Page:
Israel’s Lenders Gave Thousands To Campaign
By Freelance Investigative Reporter Colleen Callan
The original mortgage lenders to Congressman Steve Israel made over $50,000 in campaign contributions to Steve Israel for
Congress and more to the Democratic Congressional Campaign Committee he chairs.
Of two original loans to the Congressman and his ex-wife for the Dix Hills home they recently sold in a short sale, one was from Homebridge Mortgage Bankers Corp. The company went bankrupt in 2008 and is currently the subject of numerous lawsuits. Two of the loans they got to refinance the home a year later were both from Homebridge.
Records show Homebridge Chairman and President, Nicholas A. Bratsafolis and his wife Michelle, gave $21,000 to the Steve Israel for Congress Committee and his New York Jobs PAC between 2003 and 2007.
Another listed President of Homebridge Mortgage, David Pankin, from Plainview, contributed $3,500 to the Steve Israel for Congress Committee between 2003 and 2005.
Together, Bratsafolis and Pankin also contributed more than $35,000 dollars to the Democratic National Committee and the Democratic Congressional Campaign Committee, chaired by Israel.
According to Stephen Labate, Congressman Israel’s GOP challenger in the November election for the newly drawn 3rd Congressional District, “The donations tied to the loans raise serious questions of insider sweetheart deals.”
In July of 2004, Congressman Israel and his wife, Suffolk County Family Court Judge, Marlene Budd, purchased the Dix Hills home with two mortgages: one from Homebridge for $464,000 dollars and another from National City Bank for $57,950 dollars. Congressman Israel paid a down payment of $58,050 dollars or roughly 10% on the original purchase.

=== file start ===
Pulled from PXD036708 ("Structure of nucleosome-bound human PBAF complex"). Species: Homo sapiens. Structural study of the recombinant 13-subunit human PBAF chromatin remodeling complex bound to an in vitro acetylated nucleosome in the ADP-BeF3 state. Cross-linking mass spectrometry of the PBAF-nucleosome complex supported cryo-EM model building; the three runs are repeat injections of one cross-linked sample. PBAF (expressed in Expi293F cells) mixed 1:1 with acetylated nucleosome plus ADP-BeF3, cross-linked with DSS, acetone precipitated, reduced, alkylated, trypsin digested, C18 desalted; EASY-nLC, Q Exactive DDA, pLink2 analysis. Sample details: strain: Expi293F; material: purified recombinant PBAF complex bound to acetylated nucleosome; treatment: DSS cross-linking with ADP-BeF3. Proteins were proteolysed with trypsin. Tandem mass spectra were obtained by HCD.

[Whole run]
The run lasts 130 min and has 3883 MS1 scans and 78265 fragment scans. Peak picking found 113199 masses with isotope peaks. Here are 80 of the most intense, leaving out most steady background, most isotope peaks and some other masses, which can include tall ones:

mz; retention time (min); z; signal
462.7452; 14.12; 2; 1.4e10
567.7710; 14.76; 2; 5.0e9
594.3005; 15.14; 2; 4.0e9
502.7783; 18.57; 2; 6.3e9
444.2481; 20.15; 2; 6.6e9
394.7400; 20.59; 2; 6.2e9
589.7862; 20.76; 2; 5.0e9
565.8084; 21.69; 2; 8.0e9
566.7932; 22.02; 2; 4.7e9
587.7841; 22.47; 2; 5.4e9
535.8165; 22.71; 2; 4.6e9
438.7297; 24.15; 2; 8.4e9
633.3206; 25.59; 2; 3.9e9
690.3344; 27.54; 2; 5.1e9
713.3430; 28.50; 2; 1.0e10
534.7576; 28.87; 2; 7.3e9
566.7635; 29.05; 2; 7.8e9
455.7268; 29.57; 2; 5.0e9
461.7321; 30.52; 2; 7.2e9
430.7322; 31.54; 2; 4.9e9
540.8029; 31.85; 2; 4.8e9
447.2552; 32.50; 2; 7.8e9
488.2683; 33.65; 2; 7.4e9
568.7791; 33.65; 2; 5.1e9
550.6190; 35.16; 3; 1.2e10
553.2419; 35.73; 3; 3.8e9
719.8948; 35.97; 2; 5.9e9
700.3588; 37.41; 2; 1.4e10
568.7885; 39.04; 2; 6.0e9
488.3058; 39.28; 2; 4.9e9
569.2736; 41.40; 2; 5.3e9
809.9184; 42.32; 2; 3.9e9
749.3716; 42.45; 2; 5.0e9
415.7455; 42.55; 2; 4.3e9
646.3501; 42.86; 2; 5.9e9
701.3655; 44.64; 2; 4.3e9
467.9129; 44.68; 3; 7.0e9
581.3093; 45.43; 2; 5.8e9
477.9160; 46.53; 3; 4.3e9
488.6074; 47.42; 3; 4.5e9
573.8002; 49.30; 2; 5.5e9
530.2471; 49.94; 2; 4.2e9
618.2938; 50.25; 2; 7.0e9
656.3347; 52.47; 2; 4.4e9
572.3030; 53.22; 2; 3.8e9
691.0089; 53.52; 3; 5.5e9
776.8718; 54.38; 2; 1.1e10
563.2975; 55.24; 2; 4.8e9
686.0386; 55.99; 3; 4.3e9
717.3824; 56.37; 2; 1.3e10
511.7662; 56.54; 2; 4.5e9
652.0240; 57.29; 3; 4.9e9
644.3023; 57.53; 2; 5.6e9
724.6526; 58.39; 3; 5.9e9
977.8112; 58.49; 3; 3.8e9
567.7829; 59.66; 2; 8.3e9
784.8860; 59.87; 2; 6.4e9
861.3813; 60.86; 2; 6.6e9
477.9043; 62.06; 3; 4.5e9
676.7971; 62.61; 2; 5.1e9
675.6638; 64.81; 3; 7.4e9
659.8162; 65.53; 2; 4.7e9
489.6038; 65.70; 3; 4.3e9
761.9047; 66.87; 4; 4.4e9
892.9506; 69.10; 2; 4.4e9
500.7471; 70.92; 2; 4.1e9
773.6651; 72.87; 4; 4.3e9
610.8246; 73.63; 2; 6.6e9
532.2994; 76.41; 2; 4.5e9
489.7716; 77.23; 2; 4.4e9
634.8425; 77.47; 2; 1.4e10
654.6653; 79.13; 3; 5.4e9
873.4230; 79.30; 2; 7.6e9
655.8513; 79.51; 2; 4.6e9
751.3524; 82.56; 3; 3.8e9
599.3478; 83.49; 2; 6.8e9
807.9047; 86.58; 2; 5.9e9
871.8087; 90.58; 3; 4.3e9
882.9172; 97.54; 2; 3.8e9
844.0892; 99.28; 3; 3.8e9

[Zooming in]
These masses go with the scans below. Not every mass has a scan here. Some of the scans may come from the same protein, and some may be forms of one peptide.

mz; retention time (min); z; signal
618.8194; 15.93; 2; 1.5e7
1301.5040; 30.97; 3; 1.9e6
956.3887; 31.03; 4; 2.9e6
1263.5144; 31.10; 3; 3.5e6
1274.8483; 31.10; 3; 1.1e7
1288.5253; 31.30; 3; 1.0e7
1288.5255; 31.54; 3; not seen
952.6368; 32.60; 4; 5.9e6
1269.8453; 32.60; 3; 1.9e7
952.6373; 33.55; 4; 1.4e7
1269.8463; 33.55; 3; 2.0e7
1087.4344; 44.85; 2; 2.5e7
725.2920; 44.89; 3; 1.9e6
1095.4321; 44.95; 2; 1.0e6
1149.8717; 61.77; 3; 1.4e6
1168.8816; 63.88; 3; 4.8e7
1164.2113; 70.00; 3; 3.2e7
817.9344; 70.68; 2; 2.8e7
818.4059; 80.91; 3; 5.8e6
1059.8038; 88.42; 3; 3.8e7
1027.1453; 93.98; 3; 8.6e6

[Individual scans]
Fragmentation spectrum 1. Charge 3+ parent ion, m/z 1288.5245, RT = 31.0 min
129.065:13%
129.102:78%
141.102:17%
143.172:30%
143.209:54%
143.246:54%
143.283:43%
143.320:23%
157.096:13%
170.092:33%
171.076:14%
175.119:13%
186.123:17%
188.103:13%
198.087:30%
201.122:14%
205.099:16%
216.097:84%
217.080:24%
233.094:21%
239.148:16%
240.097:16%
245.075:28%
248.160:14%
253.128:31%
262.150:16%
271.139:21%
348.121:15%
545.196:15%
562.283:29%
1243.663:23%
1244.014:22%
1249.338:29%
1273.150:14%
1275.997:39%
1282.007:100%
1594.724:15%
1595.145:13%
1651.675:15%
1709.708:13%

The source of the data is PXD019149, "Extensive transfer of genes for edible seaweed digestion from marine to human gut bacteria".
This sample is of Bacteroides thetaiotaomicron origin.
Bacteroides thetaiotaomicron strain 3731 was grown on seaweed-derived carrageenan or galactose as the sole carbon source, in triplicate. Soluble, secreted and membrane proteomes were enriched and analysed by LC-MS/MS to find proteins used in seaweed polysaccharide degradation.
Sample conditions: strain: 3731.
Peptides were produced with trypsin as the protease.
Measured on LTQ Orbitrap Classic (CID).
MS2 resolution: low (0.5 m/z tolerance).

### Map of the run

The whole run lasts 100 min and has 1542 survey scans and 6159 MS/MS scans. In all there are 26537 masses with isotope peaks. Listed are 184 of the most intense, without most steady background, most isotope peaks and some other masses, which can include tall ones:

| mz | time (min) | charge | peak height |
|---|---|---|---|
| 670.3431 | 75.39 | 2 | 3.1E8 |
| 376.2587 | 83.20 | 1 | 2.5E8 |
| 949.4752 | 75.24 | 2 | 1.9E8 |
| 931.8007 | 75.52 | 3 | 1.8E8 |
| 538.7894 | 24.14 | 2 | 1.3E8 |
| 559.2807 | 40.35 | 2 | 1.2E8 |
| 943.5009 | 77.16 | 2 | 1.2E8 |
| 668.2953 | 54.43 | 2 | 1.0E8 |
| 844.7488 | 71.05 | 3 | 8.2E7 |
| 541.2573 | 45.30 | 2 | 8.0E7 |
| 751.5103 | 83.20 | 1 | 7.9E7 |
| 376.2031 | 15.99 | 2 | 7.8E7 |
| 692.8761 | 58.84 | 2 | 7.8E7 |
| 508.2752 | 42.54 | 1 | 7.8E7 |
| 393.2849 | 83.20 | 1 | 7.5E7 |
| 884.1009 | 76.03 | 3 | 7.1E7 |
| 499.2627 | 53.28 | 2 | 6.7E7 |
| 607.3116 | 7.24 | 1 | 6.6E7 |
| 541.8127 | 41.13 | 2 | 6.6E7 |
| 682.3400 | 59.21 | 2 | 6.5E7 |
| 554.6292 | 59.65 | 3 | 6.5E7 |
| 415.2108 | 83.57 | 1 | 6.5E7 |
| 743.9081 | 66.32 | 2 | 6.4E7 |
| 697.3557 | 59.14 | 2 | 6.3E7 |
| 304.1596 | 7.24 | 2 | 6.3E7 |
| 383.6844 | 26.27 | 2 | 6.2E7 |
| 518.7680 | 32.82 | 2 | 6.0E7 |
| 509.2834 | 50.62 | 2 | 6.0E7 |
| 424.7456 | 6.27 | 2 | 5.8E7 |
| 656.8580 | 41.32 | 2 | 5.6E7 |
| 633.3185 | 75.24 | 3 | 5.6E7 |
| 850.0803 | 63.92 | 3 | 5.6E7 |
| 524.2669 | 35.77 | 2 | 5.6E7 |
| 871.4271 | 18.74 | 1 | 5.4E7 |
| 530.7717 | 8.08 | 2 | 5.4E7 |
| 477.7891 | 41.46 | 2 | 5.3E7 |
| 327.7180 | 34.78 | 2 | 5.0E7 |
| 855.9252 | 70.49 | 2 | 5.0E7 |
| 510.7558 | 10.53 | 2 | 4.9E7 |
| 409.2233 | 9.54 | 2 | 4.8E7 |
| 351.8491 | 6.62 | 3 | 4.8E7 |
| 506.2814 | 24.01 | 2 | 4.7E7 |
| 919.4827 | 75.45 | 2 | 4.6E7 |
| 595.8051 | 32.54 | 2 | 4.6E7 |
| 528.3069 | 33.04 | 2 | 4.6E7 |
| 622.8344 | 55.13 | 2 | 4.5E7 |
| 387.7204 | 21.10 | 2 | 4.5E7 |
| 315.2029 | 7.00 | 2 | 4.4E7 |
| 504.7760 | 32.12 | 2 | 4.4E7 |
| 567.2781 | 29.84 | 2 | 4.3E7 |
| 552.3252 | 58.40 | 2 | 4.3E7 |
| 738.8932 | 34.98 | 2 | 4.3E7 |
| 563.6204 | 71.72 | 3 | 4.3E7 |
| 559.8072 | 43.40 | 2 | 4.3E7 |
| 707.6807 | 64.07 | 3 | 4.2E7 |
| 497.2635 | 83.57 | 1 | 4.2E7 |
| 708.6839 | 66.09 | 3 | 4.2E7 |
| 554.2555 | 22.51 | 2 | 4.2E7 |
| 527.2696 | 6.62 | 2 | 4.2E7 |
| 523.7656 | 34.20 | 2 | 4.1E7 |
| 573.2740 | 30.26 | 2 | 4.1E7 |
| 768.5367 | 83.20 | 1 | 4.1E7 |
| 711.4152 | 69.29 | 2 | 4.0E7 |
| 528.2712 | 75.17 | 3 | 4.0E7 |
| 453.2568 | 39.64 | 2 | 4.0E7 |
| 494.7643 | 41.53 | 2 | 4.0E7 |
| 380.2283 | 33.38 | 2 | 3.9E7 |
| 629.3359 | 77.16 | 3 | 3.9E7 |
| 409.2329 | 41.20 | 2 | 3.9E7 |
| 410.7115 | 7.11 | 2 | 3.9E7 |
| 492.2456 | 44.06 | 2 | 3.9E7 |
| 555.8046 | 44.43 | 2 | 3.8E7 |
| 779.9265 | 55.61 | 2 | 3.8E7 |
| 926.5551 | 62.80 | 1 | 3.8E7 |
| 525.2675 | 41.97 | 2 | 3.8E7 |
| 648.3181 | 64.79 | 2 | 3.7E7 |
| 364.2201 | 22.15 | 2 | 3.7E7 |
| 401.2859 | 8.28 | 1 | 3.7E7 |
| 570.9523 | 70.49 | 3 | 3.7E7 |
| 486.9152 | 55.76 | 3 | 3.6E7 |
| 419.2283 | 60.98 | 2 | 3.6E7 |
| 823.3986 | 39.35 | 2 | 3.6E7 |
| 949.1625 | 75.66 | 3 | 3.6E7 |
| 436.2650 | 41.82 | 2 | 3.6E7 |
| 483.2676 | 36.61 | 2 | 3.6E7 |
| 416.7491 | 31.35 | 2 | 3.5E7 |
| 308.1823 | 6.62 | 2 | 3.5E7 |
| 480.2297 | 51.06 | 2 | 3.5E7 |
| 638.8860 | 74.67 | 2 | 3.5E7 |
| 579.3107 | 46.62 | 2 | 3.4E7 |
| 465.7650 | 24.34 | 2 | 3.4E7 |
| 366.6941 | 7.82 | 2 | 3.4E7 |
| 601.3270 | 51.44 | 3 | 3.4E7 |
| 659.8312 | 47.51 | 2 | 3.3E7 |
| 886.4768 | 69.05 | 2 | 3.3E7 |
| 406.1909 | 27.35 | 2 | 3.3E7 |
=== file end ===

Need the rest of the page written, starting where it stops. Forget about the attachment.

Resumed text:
In August of 2005, Congressman Israel and his wife, refinanced with Homebridge, getting two loans from them, one for $508,000 and one for $63,500 dollars totaling $571,500 for the house they bought for $580,000 dollars in 2004. They satisfied the original loans when they refinanced.
“It is more than curious that just a year after purchasing the home, the congressman refinanced the home at 98.5% of the original purchase price from a mortgage lender whose principle owners just happen to be major donors to the congressman and his party.” according to Chris Thompson, Mr. Labate’s campaign manager. The Israel camp did not respond when asked how much, if any, down payment was part of the refinance deal in 2005.
In October of 2006, Congressman Israel and his wife got another mortgage on the same property for $105,000 dollars from JP Morgan Chase. That brought the total in 2006 to $675,500 dollars for the three mortgages on the Long Island home. In 2006, they also purchased an apartment in Washington, D.C. for approximately $416,000 dollars.
The house in Dix Hills sold recently for $460,000 dollars. In early October, The New York Post ran a story revealing JP Morgan Chase forgave $93,000 dollars on Israel’s “underwater mortgage”. The Israel campaign does not deny the amount and the fact of the JP Morgan Chase loan forgiveness.
Congressman Israel voted in 2008 to bailout JP Morgan Chase with $25 billion, through the Troubled Asset Relief Program (TARP). JP Morgan paid back the loan with interest. GOP strategists argue they may have paid back Congressman Israel by forgiving the $93,000 debt he still owed on his “underwater loan” to them. The Israel camp denies any special treatment and insists that all transactions were above board and by the book.
Ed Cox, the New York State GOP Chairman, released a statement after The New York Post article responding to the loan forgiveness.
“On the surface it would appear that he would not qualify for such a reduction, so we asked the House Ethics Committee to investigate the circumstances that surround what looks to be a highly questionable transaction and a potential abuse of power.”
Stephanie Slater, Communications Director for Congressman Israel, has insisted that Israel ran the short sale by the House Ethics Committee and followed its’ advice.